You are here

Antitrust

What? We're not one of Google's favorite blogs! How can that be!

Can you believe it?

Google launches its new public policy blog today and the NetCompetition/Precursorblog is not one of the blog links under "What We Are Reading!" Horrors!

First of all, it is not very "authentic" of the Google bloggers to not admit that they regularly read Precursorblog -- we know they do!

  • Of course they do.
  • It's just one of those guilty pleasures that they do behind closed doors because it is not politically correct at Google to expose one's mind to conservative or free market thoughts.  

Second, don't you believe for a minute that Google does not want to know what their latest public policy or PR vulnerability is.

Welcoming Google to the blogosphere!

The following is the comment I posted to Google's first "authentic" blog post on net neutrality in Google's new public policy blog:

Welcome to the blogosphere! We congratulate Google for joining the NN debate more openly using your own "authentic" voice and not those of your surrogates. It is also about time for Google to be more specific on the issue of net neutrality.

NY Times "gets" that Google is "Watching your every move"

It is very rare when I feel compelled to praise the liberal New York Times editorial board for one of its editorial positions, but to be fair, I must when they get an issue dead right.

George Orwell's seminal book "1984" ingrained the totalitarian metaphorical threat of "Big Brother" in the world's thinking and lexicon.

Note to Google: Those in glass houses should not throw stones

Google, in making a high-profile complaint to the Justice Department and State Attorney Generals, about Microsoft's latest operating system Vista, appears to be naively unaware of its own antitrust vulnerabilities in its pending Google-DoubleClick antitrust review at the FTC.

It has always been unwise for those in "glass houses to throw stones."

Why Privacy is a competitive issue in FTC's Google-DoubleClick merger review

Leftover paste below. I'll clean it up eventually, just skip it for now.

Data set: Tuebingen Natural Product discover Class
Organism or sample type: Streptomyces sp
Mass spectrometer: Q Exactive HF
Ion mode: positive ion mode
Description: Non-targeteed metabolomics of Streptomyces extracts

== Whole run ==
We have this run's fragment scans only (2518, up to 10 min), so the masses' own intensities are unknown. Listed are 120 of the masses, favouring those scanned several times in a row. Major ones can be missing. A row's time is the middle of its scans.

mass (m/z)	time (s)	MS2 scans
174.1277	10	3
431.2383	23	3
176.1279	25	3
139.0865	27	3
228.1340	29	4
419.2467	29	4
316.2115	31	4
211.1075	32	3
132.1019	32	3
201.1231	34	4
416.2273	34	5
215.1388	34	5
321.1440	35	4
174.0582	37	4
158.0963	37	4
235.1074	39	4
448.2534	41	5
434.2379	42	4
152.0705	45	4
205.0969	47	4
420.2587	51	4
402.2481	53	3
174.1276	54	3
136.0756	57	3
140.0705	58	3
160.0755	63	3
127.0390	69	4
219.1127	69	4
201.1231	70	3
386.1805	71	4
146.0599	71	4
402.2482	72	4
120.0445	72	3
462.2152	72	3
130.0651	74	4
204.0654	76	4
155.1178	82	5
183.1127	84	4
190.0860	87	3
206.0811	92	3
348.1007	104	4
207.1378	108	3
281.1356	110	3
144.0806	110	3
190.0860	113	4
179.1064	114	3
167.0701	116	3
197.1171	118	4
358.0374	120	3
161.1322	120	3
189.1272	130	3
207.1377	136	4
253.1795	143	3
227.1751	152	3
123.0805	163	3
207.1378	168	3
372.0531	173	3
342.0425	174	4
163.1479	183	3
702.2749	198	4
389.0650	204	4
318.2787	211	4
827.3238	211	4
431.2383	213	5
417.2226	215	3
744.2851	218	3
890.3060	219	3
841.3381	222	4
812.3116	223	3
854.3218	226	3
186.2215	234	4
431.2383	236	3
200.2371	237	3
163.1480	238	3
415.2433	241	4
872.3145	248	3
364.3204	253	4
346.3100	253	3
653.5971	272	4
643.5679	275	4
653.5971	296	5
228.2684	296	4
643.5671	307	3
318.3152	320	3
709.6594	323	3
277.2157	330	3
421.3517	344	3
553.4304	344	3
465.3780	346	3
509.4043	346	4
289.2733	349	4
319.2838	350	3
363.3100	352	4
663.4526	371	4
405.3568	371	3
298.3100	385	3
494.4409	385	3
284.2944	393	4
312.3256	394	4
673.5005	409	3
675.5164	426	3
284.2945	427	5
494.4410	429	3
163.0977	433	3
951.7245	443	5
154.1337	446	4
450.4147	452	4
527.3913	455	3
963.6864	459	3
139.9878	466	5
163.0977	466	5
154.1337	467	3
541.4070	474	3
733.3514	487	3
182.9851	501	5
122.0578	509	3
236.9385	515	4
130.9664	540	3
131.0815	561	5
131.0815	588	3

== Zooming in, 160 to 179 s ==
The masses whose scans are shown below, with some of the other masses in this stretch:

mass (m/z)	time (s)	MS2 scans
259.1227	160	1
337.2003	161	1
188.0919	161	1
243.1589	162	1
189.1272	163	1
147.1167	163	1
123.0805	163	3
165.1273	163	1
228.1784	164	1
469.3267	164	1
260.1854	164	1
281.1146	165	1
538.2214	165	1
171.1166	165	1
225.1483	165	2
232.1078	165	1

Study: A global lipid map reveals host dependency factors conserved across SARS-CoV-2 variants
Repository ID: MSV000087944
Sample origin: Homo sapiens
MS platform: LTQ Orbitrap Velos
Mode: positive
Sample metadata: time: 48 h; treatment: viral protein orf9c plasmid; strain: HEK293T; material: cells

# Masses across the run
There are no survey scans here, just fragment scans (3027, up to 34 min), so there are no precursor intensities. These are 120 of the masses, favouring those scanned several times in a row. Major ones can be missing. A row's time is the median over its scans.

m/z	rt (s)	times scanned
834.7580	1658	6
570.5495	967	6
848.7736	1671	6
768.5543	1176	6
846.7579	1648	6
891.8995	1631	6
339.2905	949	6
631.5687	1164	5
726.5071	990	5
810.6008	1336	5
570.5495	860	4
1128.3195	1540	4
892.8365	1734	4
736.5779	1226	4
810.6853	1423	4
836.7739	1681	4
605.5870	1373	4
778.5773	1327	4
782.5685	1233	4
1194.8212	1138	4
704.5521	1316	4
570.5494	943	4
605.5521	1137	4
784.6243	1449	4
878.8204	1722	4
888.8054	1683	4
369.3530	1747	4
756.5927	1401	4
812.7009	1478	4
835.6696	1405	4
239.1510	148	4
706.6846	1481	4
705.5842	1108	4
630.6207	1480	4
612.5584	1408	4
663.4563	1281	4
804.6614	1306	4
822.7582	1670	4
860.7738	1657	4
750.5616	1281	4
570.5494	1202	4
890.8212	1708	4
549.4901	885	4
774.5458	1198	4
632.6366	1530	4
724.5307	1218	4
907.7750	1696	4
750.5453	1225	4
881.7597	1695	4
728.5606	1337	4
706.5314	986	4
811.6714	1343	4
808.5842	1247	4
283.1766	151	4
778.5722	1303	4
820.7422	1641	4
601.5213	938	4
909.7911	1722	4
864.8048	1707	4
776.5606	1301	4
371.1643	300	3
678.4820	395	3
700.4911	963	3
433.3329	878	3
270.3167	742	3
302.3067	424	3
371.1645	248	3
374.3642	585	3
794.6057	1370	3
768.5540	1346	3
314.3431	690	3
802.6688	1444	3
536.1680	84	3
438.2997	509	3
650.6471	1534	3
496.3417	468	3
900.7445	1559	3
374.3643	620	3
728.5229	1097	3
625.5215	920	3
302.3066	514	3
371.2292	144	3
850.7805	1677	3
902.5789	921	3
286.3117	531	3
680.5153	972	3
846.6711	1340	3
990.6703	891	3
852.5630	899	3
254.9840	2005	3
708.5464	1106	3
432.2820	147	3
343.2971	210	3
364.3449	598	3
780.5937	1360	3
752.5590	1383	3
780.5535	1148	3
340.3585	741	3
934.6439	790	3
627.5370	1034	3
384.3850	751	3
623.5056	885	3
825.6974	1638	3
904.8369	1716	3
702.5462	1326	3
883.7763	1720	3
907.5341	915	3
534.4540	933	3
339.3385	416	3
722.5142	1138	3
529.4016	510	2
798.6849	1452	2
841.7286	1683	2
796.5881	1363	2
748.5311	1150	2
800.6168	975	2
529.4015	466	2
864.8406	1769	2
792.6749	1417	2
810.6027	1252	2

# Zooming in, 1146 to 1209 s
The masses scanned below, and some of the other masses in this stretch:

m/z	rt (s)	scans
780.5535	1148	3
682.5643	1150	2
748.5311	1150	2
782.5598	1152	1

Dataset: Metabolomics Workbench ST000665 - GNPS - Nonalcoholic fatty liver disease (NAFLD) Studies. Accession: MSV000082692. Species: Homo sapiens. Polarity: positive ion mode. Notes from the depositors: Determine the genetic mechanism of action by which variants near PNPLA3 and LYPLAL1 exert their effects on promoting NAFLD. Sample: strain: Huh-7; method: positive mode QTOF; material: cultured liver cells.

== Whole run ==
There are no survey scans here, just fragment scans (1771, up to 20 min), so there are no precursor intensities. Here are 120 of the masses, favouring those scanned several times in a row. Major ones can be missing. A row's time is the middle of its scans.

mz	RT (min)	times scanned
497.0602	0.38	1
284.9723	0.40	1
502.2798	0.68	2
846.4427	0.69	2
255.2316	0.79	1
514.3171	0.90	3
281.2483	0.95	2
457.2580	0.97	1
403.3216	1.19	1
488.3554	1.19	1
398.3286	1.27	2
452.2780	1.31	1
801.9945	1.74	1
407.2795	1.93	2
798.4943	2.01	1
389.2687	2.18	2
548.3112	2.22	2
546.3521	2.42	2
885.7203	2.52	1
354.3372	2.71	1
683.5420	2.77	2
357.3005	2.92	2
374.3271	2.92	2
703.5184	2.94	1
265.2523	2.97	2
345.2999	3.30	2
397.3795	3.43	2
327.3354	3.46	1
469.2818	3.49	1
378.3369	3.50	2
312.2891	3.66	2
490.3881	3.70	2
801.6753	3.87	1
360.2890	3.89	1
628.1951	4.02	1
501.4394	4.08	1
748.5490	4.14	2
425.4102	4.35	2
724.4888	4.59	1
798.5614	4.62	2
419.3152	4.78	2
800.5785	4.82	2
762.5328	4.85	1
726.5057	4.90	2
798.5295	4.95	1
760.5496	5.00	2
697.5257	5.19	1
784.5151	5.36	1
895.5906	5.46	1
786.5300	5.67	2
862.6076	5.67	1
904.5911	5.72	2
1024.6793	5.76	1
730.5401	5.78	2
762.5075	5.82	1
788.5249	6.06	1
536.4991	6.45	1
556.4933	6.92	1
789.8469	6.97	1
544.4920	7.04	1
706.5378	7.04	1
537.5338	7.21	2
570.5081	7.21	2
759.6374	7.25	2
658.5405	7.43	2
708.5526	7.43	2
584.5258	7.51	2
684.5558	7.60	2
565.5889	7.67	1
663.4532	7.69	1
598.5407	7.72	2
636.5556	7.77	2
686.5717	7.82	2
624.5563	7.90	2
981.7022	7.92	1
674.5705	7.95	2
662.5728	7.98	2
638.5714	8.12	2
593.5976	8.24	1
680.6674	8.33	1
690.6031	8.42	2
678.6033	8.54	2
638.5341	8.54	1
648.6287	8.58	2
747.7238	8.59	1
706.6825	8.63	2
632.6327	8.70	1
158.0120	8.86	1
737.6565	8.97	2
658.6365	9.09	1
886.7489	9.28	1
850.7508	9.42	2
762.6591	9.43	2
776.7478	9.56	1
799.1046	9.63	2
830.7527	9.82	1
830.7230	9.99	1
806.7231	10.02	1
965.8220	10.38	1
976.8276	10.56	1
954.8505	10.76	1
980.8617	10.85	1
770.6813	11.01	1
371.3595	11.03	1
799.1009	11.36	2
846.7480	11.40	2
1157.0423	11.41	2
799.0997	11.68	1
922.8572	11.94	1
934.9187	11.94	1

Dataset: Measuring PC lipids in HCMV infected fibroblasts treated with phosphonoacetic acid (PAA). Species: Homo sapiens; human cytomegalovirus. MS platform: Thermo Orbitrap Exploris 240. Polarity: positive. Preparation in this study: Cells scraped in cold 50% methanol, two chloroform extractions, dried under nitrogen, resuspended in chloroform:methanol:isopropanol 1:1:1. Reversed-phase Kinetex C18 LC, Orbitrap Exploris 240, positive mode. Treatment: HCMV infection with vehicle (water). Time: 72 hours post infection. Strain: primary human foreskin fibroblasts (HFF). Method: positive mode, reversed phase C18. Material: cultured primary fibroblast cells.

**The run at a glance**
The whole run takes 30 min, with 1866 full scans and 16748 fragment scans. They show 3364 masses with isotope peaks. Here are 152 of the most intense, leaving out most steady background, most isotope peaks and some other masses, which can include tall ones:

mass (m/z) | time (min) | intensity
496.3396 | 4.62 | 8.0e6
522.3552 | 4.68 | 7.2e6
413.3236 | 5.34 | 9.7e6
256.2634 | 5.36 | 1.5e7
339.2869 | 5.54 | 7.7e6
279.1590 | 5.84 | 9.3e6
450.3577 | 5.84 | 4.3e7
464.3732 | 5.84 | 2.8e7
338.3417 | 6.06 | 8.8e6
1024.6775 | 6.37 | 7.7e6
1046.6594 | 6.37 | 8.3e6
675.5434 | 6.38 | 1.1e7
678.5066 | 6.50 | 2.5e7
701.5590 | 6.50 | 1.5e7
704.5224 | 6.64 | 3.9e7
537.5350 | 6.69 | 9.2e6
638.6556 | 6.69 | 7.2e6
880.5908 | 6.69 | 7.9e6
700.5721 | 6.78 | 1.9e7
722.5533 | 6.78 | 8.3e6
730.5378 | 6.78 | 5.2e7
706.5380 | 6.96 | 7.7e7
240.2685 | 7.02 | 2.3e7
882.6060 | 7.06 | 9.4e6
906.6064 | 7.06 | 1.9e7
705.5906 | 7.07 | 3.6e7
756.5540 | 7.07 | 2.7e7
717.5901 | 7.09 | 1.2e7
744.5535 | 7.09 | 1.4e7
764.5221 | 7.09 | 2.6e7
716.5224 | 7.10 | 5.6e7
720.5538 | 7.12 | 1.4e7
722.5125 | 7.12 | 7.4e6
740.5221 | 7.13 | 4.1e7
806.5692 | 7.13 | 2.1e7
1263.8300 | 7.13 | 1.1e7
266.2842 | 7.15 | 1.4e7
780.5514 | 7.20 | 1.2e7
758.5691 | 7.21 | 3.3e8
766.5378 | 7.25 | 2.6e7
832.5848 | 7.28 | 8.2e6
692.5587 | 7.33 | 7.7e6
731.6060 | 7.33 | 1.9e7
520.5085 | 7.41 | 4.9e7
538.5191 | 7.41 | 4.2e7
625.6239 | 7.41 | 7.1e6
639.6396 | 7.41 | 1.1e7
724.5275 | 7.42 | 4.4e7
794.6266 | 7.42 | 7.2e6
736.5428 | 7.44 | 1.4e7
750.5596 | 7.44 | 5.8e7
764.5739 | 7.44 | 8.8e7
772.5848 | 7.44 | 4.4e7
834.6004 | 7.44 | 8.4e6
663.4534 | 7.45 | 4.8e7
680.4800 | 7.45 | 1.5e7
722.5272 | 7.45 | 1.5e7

Just after Google's CEO Eric Schmidt summarily dismissed privacy concerns as an issue in the FTC's review of the Google-DoubleClick merger, a privacy watchdog group said "Google inc.'s privacy practices are the worst among the Internet's top destinations," according to an AP article "Watchdog group slams Google on privacy." 

  • "...London-based Privacy International assigned Google its lowest possible grade. The category is reserved for companies with "comprehensive consumer surveilance and entrenched hostility to privacy."

American privacy groups are petitioning the FTC (EPIC, CDD, and US PIRG) to address the privacy issue in the context of the Google-DoubleClick merger.

  • Privacy groups in the US and in Europe are rallying around this issue, because as the NY State Consumer Protection Board has said: "Google's database...will make up the world's single largest repository of both personally and non-personally identifiable information."
  • Investors and others that dismiss privacy as a competitive concern in the Google-DoubleClick merger -- do so at their own peril.

Why is privacy a competitive issue in the Google-DoubleClick merger?

On what basis does Google dismiss privacy in DoubleClick merger?

An  Associated Press article, "Google Chairman dismisses privacy issue" could turn out to be like waving a red cape in front of a bull.

  • Relevant parts of the AP story:
    •   "Google Chairman Eric Schmidt said Wednesday that U.S. regulatory approval of his company's proposed acquisition of DoubleClick will not be hindered by concerns over privacy."
    • "Schmidt said that Google, when considering the acquisition, "looked very carefully" at privacy and other issues that would come under legal review "because we knew competitors would raise those issues, as indeed they have."

Google buys "Feedburner" blog ad network, as it further Googleopolizes the Internet

For anyone watching Google closely, they are cleverly locking up all the leading segments of the Internet which control the monetization access points to Internet content.